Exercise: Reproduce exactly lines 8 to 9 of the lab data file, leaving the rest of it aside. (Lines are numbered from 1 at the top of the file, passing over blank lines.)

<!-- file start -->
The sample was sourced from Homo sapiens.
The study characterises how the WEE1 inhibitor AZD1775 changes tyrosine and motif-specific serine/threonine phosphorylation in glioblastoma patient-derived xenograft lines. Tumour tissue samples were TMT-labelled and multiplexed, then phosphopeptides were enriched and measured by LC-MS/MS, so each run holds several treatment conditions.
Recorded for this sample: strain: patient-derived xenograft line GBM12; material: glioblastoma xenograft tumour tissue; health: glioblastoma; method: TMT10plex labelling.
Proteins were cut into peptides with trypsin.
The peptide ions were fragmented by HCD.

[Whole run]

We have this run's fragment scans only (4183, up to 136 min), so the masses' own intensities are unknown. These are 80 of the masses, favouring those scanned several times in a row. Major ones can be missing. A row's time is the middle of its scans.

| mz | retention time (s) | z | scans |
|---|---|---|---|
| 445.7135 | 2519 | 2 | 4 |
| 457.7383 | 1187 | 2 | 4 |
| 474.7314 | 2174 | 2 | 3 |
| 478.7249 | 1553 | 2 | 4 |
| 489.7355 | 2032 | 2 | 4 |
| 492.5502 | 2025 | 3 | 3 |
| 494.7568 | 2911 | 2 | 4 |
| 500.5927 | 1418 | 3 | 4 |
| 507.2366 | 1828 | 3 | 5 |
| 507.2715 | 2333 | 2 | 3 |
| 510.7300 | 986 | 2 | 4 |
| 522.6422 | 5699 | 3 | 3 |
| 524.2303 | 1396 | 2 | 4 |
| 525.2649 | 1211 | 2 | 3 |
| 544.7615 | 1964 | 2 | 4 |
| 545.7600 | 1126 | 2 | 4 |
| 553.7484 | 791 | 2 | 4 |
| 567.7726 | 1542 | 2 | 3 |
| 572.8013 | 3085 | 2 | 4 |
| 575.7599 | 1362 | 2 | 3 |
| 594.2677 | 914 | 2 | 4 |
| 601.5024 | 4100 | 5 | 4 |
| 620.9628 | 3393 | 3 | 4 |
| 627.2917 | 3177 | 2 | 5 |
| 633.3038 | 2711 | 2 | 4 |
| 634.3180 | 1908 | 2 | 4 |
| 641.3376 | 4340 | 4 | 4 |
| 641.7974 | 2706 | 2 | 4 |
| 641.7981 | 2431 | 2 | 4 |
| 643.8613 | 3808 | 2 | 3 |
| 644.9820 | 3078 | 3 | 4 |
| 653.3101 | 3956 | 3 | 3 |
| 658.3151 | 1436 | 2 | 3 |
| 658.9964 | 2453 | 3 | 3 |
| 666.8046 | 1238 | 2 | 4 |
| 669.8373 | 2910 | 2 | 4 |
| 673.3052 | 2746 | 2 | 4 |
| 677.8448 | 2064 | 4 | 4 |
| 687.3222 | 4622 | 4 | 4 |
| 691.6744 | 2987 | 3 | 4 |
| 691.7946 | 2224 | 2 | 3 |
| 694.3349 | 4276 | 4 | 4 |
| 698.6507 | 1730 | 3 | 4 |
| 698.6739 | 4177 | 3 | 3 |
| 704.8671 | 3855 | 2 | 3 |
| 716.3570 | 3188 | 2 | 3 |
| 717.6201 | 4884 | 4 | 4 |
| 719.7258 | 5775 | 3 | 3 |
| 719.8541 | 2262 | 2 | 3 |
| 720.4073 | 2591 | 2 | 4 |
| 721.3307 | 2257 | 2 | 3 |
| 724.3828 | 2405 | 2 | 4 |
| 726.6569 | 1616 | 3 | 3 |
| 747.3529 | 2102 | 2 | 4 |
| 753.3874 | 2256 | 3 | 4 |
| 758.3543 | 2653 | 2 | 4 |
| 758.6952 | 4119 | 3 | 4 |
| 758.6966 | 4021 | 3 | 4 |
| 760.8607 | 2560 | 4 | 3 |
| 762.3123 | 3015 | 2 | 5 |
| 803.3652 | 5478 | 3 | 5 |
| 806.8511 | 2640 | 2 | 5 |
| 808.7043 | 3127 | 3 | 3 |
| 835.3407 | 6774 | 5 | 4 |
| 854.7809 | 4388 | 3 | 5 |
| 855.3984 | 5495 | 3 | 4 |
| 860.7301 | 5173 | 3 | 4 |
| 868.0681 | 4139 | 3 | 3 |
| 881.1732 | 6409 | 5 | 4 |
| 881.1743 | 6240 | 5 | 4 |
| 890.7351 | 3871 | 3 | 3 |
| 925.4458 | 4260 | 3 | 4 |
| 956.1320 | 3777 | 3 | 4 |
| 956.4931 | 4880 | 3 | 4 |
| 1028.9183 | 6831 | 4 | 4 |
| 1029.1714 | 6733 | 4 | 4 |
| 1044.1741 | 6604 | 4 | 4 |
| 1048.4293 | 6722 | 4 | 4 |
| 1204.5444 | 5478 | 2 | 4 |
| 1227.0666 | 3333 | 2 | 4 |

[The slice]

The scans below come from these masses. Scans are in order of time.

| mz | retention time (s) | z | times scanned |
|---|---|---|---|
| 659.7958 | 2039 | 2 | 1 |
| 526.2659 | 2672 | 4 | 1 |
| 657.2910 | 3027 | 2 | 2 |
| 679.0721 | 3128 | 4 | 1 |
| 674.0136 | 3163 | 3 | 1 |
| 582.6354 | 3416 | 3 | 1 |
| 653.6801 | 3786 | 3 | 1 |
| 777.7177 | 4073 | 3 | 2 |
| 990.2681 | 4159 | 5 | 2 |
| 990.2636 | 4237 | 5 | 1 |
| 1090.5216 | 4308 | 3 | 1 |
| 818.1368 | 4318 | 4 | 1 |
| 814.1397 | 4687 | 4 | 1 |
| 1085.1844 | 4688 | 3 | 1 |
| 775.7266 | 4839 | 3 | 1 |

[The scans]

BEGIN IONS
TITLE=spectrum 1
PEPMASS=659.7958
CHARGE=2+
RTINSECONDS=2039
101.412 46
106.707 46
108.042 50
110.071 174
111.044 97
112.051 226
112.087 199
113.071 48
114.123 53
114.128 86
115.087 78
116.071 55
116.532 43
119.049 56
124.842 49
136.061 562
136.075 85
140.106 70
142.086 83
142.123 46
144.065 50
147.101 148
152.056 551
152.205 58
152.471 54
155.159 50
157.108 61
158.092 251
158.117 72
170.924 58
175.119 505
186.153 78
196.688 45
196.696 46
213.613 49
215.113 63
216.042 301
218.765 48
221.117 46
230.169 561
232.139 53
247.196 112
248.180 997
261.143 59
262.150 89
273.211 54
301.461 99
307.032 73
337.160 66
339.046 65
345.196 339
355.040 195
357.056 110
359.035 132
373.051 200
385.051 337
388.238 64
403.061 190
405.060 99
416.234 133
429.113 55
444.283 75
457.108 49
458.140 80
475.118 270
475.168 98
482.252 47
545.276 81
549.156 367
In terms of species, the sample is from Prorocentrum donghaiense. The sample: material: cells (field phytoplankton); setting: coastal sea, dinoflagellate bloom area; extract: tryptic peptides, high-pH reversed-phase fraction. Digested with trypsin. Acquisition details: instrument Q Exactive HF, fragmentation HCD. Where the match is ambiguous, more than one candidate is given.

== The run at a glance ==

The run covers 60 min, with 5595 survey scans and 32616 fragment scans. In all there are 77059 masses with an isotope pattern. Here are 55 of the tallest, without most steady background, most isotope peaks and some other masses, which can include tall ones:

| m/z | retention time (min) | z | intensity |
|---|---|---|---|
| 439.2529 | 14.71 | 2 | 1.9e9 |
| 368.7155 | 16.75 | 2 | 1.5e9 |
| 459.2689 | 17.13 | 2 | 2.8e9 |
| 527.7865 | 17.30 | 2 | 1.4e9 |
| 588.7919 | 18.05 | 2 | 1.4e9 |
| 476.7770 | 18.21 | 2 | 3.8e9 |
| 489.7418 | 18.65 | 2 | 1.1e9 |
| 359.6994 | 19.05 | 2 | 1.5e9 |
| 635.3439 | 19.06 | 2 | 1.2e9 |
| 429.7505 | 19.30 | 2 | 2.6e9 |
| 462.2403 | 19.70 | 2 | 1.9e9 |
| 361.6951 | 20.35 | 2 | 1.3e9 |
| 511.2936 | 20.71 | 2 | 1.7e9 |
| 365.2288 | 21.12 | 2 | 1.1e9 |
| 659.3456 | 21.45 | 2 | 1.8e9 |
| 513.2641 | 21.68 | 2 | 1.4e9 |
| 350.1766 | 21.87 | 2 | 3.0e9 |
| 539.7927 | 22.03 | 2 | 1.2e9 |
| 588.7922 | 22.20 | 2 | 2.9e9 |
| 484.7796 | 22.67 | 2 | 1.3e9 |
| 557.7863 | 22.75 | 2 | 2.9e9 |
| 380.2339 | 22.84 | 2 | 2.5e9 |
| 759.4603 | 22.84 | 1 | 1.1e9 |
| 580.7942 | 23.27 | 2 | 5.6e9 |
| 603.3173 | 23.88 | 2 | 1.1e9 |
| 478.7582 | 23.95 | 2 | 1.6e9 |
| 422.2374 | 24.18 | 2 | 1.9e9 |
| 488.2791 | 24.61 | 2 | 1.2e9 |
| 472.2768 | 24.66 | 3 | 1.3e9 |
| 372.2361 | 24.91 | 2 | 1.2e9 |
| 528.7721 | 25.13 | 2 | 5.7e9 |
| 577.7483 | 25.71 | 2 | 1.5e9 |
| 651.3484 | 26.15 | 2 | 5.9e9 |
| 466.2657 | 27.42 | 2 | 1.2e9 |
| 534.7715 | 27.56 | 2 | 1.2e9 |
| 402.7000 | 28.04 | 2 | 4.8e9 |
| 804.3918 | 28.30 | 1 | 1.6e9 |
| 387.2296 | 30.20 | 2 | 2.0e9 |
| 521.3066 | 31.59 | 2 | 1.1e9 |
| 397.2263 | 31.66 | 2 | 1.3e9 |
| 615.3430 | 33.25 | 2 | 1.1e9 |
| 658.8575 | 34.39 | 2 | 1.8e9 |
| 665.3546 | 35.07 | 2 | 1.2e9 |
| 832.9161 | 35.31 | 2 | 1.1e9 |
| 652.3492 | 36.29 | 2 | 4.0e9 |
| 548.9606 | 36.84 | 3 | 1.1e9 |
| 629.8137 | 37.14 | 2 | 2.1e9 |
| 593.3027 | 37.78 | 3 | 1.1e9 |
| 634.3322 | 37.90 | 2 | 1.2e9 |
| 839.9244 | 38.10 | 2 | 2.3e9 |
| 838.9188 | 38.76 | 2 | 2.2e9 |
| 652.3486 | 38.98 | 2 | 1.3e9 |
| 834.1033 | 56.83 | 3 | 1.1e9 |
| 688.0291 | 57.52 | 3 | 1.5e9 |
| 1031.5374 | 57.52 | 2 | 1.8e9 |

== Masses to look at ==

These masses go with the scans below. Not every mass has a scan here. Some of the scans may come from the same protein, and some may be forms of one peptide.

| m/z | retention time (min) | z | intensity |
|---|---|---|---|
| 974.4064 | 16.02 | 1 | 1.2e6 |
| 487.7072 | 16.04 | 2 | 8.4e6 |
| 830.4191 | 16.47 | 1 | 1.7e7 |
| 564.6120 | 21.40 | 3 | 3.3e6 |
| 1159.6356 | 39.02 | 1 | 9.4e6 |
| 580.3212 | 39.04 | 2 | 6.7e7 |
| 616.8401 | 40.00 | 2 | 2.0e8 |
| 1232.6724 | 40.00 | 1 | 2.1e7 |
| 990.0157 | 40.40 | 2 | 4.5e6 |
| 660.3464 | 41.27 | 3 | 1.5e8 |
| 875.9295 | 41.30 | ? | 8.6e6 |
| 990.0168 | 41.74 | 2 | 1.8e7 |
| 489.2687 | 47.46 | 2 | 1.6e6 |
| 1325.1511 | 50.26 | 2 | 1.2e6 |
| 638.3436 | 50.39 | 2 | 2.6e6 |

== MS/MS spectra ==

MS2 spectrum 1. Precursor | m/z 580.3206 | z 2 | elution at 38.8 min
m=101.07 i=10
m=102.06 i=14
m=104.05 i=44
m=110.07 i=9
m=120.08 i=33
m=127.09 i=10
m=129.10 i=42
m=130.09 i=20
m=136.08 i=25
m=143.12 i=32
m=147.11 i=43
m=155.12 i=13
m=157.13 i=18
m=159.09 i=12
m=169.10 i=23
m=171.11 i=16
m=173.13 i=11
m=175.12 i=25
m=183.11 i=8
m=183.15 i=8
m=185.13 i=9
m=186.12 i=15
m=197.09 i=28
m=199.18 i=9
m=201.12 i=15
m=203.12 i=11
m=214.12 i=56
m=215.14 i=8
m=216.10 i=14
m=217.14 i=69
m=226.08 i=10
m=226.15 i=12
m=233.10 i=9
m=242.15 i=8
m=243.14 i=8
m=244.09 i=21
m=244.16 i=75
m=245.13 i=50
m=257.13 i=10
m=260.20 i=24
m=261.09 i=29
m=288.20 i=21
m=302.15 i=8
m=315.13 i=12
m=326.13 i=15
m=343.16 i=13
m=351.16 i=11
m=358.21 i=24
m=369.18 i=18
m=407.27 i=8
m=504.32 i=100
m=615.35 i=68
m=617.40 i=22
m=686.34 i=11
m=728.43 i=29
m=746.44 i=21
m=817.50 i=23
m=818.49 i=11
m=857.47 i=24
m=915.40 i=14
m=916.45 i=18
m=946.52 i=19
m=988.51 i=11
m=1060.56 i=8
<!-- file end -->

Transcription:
| mz | retention time (s) | z | scans |
|---|---|---|---|